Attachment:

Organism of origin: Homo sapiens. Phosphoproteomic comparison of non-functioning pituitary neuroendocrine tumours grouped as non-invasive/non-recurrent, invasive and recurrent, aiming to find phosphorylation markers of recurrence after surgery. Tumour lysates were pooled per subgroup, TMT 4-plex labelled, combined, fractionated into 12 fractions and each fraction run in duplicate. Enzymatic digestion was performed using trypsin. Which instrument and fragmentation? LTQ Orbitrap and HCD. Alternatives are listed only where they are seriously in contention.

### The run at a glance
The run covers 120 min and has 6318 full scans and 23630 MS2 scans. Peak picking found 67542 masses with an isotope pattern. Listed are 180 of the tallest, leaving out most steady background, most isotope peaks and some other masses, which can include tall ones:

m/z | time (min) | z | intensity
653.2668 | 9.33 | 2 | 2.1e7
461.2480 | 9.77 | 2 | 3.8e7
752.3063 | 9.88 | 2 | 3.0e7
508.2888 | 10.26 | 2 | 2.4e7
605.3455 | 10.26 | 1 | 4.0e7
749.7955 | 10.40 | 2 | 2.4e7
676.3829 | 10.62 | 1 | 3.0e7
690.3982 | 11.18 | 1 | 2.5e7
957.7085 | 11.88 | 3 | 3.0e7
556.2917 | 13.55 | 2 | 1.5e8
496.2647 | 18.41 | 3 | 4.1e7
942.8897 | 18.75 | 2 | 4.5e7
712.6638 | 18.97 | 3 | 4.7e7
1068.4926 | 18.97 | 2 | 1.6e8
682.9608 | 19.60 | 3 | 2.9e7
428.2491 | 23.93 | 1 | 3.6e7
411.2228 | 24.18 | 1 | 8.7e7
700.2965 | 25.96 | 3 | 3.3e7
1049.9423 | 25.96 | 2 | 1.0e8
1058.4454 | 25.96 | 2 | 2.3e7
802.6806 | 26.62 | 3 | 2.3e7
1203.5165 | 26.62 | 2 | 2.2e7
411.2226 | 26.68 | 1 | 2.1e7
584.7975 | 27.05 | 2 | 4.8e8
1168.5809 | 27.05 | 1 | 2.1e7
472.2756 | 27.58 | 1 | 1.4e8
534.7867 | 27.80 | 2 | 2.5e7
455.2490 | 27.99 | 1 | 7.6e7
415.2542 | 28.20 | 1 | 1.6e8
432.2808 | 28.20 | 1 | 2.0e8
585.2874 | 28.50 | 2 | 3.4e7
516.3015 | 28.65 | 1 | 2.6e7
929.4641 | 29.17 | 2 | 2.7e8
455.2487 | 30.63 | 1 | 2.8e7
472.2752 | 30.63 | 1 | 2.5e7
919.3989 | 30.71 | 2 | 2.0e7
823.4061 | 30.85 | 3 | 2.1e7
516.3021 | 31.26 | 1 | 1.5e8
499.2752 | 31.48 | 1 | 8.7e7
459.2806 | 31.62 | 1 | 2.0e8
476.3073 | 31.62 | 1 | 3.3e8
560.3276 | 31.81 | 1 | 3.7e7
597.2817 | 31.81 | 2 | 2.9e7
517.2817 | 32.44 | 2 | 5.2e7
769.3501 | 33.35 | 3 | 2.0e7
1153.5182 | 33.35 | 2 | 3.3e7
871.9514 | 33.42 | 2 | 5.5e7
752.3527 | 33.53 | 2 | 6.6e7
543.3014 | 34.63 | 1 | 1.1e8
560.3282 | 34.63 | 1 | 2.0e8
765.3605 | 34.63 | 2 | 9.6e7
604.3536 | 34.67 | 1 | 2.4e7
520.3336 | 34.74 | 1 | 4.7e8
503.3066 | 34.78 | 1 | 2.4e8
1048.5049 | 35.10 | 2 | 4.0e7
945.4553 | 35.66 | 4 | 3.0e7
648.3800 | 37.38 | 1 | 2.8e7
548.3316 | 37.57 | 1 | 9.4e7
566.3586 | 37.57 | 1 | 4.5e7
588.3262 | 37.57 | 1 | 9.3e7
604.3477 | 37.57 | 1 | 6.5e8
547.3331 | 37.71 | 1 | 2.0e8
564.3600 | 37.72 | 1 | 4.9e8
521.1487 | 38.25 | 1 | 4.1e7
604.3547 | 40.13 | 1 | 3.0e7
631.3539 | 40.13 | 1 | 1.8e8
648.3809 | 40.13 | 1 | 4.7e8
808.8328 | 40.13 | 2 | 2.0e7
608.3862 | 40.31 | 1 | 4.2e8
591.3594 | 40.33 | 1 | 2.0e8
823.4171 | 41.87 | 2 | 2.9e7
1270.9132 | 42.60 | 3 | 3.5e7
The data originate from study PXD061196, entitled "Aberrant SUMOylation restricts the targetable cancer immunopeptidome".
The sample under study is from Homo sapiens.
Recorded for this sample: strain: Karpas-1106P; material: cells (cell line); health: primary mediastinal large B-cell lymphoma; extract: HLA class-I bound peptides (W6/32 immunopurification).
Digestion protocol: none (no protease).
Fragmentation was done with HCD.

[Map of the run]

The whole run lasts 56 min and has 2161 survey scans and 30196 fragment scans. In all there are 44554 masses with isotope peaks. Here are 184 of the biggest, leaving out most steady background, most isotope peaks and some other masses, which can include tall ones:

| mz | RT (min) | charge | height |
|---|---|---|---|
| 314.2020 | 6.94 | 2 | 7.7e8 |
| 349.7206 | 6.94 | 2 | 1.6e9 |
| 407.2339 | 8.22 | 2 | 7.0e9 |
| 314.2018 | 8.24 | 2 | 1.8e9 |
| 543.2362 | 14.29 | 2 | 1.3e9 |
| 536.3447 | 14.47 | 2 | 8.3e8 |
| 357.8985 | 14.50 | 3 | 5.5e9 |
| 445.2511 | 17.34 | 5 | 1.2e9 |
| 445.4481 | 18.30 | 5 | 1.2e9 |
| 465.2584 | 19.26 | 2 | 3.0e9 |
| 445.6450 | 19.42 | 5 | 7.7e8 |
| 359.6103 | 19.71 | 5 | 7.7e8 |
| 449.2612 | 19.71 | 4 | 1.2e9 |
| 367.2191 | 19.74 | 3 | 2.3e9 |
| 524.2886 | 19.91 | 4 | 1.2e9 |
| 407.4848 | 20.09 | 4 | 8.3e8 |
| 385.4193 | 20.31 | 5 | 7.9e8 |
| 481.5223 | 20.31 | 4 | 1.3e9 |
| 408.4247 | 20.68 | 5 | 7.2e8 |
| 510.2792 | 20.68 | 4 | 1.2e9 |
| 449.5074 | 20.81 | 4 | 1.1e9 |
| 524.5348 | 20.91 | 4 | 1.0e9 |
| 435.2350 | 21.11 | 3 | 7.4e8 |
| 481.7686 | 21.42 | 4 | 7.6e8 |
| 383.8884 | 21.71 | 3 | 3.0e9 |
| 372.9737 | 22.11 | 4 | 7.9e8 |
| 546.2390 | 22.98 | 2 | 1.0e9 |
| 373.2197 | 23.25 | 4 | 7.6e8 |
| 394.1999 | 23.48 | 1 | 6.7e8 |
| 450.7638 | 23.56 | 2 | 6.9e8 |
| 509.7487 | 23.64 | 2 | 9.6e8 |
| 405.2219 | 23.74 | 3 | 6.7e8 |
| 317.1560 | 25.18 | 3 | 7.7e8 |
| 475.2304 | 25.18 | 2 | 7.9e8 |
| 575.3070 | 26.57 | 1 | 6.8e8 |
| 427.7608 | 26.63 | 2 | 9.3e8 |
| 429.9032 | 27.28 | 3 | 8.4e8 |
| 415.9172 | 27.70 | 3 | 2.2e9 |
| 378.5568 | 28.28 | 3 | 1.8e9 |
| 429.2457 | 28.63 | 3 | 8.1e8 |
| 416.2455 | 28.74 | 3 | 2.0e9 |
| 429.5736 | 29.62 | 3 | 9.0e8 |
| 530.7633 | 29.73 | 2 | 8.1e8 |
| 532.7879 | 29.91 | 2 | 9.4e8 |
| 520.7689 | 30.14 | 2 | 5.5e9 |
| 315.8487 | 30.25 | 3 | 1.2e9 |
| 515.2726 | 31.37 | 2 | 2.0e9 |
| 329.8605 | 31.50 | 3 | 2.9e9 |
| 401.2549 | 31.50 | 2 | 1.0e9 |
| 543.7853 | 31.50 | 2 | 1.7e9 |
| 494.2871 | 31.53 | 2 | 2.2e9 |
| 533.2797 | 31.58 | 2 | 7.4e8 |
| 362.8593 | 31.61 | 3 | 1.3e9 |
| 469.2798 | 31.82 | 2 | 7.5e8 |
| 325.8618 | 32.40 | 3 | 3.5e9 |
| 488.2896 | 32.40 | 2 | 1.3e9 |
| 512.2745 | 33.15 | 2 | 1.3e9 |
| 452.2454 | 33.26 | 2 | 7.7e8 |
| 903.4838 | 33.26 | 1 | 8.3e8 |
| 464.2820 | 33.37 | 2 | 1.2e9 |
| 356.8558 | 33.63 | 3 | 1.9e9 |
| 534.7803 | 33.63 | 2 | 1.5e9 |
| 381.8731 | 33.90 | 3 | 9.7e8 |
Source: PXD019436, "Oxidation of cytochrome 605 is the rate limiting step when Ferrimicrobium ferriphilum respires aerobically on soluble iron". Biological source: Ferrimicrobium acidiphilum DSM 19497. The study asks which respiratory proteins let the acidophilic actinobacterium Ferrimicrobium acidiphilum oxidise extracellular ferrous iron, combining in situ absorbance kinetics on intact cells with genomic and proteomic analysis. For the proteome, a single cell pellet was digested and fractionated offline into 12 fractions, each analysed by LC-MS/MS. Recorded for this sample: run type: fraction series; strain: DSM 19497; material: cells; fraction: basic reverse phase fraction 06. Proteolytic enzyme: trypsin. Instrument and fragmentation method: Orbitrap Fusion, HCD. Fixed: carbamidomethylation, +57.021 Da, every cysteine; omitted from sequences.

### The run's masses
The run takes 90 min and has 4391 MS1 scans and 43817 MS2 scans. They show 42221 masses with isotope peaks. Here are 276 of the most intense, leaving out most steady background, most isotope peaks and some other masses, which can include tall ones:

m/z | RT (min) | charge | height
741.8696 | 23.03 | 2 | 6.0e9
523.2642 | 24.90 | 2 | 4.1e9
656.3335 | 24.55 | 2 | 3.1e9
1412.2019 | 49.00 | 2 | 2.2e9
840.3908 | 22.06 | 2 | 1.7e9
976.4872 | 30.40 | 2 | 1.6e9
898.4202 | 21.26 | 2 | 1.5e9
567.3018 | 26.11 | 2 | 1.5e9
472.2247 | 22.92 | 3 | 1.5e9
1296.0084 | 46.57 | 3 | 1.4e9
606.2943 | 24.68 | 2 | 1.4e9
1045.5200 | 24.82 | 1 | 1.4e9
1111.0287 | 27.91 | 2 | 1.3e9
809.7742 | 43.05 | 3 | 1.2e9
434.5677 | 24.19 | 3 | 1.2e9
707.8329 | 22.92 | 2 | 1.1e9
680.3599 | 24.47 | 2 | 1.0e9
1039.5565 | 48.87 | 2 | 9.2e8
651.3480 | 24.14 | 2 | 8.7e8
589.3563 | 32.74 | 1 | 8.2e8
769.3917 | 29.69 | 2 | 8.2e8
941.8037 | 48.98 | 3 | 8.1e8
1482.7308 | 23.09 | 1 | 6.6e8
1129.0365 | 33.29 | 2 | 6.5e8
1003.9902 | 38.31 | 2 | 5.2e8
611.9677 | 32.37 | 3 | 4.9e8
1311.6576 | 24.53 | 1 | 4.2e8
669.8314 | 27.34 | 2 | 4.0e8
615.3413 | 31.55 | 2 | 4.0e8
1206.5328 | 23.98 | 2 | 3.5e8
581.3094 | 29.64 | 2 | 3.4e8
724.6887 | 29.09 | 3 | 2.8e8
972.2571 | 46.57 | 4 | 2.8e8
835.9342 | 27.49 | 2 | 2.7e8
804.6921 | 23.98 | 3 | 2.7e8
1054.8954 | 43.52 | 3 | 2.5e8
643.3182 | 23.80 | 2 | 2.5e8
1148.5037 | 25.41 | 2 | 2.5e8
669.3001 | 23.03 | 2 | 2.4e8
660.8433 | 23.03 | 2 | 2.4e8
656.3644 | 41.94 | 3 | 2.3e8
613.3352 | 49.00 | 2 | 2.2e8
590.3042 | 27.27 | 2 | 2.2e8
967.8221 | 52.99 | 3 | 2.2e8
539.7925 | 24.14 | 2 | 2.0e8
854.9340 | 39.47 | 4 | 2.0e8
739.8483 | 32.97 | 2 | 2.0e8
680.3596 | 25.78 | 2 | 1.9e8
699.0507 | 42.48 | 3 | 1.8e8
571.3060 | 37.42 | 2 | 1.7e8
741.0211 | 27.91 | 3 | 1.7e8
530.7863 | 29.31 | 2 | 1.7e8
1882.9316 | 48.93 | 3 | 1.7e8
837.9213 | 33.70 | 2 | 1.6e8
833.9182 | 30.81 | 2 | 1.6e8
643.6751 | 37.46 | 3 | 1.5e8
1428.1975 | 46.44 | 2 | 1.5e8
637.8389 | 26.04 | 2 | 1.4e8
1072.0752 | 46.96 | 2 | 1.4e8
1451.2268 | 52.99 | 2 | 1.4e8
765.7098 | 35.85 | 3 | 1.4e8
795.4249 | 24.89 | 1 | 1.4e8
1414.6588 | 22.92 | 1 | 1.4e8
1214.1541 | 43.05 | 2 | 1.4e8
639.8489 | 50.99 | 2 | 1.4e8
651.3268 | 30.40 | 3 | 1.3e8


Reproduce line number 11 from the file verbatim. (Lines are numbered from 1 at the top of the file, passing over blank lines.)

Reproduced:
676.3829 | 10.62 | 1 | 3.0e7